Tryton Medical said today that’s made an initial closing on a $20 million private equity round from existing and new investors.
Durham, N.C.-based Tryton said the round including prior backers RiverVest Venture Partners and 3×5 Special Opportunity Fund, plus new investor Canepa Advanced Healthcare Fund and an unnamed investor.
"The company will use these proceeds to complete enrollment in the Tryton [investigational device exemption] extended access registry, to support our U.S. Food & Drug Administration submission, and to develop the left main market opportunity with the CE approved left main stent indication for our Tryton side branch stent," president & CEO Shawn McCarthy said in prepared remarks. "Tryton Medical’s differentiated technology addresses the challenges of bifurcation lesions, which affect nearly ⅓ of patients undergoing a PCI procedure. The Tryton side branch stent has now been used to treat more than 10,000 patients around the world, and we’re positioned to be the 1st and only coronary stent approved for use in treating bifurcation lesions in the United States."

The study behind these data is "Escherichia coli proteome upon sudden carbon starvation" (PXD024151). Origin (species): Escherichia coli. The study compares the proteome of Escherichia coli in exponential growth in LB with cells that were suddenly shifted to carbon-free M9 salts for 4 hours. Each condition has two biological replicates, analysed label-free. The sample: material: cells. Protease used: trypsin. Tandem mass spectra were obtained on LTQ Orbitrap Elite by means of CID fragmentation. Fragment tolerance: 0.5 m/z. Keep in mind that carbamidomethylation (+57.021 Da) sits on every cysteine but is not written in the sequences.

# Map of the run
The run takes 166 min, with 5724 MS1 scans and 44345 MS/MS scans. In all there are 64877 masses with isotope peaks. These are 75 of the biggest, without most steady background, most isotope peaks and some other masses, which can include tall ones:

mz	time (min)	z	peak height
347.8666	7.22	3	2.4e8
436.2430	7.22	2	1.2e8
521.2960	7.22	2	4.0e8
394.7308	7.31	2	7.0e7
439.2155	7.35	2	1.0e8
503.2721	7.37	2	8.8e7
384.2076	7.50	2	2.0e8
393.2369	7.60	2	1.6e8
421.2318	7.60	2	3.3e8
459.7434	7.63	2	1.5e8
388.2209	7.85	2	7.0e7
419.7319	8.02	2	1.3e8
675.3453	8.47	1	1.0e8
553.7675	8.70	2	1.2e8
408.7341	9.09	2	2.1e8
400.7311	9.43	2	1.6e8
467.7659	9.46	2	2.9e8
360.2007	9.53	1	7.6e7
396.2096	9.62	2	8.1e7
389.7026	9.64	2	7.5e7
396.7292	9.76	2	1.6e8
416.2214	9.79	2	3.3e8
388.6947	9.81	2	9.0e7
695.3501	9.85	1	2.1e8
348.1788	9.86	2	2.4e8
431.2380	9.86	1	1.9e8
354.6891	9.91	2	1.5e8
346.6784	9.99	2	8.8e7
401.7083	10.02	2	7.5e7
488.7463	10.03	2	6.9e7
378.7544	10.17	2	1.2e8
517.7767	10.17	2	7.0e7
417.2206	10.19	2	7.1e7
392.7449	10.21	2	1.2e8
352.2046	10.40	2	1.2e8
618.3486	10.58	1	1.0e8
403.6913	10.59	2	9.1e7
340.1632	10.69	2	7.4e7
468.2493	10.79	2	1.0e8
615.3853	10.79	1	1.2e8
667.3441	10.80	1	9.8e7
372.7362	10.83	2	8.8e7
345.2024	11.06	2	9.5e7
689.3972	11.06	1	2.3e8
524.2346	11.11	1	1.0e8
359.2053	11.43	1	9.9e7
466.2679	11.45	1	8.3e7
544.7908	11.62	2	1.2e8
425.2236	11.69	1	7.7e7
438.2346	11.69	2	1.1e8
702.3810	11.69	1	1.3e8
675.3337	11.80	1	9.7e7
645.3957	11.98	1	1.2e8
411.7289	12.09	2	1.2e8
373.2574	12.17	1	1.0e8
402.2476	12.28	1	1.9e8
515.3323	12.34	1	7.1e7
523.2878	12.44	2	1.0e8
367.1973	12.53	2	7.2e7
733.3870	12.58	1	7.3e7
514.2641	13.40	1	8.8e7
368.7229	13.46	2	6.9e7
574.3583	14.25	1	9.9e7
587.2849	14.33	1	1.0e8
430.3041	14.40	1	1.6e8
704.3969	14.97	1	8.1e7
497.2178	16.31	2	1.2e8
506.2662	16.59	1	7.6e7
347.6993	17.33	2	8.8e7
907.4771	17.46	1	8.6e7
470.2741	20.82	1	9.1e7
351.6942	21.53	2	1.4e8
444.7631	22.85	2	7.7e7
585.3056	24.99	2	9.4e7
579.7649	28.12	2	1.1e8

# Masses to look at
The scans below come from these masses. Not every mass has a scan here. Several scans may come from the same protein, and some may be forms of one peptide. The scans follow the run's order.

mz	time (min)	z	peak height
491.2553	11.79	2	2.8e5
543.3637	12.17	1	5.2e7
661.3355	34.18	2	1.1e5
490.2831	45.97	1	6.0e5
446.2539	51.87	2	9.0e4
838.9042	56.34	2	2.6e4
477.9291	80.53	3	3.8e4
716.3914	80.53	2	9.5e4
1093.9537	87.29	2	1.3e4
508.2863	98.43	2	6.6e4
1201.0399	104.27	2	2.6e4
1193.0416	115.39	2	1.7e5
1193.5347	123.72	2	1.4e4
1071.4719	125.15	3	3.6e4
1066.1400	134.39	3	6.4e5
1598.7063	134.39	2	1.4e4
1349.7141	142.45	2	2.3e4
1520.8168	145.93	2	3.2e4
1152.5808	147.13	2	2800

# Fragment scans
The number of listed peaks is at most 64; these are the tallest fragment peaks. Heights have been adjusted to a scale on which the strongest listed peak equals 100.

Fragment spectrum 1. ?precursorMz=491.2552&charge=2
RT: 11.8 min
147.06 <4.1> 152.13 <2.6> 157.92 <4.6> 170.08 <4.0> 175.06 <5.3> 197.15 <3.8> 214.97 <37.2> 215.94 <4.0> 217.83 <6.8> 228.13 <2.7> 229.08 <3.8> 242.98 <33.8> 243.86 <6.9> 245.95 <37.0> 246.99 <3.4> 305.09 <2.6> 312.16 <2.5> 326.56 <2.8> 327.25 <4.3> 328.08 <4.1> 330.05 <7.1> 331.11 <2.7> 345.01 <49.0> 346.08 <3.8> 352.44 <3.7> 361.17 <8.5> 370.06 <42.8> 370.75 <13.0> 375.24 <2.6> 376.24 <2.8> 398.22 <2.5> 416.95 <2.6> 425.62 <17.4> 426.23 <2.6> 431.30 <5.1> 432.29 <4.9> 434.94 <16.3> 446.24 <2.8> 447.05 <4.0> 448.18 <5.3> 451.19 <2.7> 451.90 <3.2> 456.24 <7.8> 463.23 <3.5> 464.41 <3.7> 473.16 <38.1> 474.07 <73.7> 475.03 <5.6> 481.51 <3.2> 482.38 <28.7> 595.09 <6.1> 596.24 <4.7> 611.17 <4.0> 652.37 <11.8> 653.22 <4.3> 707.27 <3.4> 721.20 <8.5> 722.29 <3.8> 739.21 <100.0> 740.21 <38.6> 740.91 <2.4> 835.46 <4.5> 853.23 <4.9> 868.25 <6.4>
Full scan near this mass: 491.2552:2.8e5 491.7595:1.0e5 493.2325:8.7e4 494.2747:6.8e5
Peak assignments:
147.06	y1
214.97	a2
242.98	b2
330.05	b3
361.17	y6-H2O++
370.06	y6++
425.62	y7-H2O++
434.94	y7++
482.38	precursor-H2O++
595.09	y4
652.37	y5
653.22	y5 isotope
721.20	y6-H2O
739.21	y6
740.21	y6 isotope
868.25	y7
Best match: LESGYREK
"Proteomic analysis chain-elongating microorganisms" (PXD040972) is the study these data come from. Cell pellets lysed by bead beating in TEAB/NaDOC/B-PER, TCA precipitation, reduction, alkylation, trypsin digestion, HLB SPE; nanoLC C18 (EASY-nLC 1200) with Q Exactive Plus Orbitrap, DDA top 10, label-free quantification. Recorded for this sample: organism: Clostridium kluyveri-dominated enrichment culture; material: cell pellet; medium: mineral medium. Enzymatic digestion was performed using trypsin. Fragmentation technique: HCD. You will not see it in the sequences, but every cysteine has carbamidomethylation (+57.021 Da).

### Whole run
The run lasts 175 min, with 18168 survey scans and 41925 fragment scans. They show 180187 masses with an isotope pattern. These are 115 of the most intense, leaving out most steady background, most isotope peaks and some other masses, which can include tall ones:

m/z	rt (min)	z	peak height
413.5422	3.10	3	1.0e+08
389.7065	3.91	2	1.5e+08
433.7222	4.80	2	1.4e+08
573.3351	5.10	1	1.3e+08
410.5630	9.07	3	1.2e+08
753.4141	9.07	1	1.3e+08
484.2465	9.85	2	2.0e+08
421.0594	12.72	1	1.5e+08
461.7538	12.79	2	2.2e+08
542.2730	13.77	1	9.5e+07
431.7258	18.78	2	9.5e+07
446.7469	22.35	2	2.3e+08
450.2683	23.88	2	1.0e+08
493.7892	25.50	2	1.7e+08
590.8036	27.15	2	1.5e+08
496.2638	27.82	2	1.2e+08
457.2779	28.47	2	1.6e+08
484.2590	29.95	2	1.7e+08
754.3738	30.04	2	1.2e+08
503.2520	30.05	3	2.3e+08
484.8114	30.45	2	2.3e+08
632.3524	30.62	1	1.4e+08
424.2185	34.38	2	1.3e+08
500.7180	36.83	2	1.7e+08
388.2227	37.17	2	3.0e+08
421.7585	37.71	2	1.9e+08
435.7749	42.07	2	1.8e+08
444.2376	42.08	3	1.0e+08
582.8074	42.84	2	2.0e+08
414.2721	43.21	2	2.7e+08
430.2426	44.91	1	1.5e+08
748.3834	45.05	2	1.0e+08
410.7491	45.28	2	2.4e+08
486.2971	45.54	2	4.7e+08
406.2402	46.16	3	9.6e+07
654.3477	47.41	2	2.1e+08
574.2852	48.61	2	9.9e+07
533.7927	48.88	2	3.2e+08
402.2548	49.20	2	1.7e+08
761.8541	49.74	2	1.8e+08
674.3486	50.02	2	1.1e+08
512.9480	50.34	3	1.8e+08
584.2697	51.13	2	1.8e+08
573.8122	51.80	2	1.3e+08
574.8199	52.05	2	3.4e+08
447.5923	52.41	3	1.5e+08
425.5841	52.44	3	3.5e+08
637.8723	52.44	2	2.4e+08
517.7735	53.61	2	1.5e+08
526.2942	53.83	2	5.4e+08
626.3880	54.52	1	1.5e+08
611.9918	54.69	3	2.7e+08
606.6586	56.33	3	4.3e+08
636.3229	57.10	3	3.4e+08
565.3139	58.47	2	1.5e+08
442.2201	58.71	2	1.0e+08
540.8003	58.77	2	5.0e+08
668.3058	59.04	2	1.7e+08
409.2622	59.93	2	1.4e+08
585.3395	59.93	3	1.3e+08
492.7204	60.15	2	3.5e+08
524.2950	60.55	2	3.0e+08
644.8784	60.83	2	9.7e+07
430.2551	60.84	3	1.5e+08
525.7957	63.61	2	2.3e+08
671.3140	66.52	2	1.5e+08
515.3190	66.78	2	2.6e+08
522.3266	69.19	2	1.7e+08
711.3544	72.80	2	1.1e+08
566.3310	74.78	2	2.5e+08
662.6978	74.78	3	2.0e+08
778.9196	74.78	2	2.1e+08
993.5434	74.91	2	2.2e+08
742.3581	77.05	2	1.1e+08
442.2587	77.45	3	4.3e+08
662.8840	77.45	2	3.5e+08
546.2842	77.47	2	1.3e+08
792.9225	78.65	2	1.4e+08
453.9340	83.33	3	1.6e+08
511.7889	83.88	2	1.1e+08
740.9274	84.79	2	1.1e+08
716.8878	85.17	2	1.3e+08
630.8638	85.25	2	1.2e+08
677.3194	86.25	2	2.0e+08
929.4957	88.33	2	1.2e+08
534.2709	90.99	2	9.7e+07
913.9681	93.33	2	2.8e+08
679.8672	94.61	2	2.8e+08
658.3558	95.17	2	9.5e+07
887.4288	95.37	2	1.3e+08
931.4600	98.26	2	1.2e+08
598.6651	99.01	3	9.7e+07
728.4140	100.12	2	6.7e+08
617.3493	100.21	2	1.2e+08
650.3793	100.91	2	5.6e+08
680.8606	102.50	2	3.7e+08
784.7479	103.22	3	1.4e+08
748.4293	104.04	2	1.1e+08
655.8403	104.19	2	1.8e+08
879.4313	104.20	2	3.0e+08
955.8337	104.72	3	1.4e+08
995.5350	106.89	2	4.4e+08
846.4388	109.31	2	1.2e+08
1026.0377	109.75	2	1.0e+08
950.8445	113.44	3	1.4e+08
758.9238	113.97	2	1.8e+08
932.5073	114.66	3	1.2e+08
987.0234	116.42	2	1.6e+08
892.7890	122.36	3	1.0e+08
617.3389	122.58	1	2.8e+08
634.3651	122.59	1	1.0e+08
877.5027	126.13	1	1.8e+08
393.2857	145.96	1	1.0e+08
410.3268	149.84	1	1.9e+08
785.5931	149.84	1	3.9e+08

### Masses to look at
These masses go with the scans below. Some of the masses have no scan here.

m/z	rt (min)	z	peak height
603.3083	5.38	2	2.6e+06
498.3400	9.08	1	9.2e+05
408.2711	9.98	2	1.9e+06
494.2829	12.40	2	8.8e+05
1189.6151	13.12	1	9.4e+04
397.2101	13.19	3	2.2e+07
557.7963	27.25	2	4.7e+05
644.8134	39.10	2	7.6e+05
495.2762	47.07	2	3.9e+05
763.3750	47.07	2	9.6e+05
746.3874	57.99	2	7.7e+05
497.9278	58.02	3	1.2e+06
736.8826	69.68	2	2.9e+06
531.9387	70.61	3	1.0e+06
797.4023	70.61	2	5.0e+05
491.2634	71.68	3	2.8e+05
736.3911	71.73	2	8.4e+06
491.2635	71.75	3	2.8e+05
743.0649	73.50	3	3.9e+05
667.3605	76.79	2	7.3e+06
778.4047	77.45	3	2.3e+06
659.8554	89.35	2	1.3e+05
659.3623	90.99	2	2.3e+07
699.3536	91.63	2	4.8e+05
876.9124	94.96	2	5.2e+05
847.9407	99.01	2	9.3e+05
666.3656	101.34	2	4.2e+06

Tryton in May 2013 won CE Mark approval in the European Union for its eponymous stent in large vessels (a CE Mark indication for left main coronary artery disease followed in February of this year).
"The world of stenting is known very well, but it really is for very straightforward lesions. Our effort is to bring to our physicians the same level of confidence and control for the bifurcations and more complex lesions," McCarthy told MassDevice.com when the company won its 1st CE Mark. "The organization is built for bifurcations – we’re completely focused on that space. We are the 1st IDE-approved approved by the FDA in bifurcation with a dedicated stent. My guess is that we have a 2-to-3-year lead on anyone else. There are no other approved IDEs we’re aware of."
The $20 million financing included the addition of Canepa’s Alejandro Sanchez to the Tryton board, according to a press release.
Heidi Dohse was diagnosed with a rare arrhythmia in 1982 and has been 100% pacemaker dependent for over 30 years. With the help of wearable devices, she has been able to pursue her dream to become a competitive cyclist.
You can hear her story and more when you register for DeviceTalks Boston, October 8-10.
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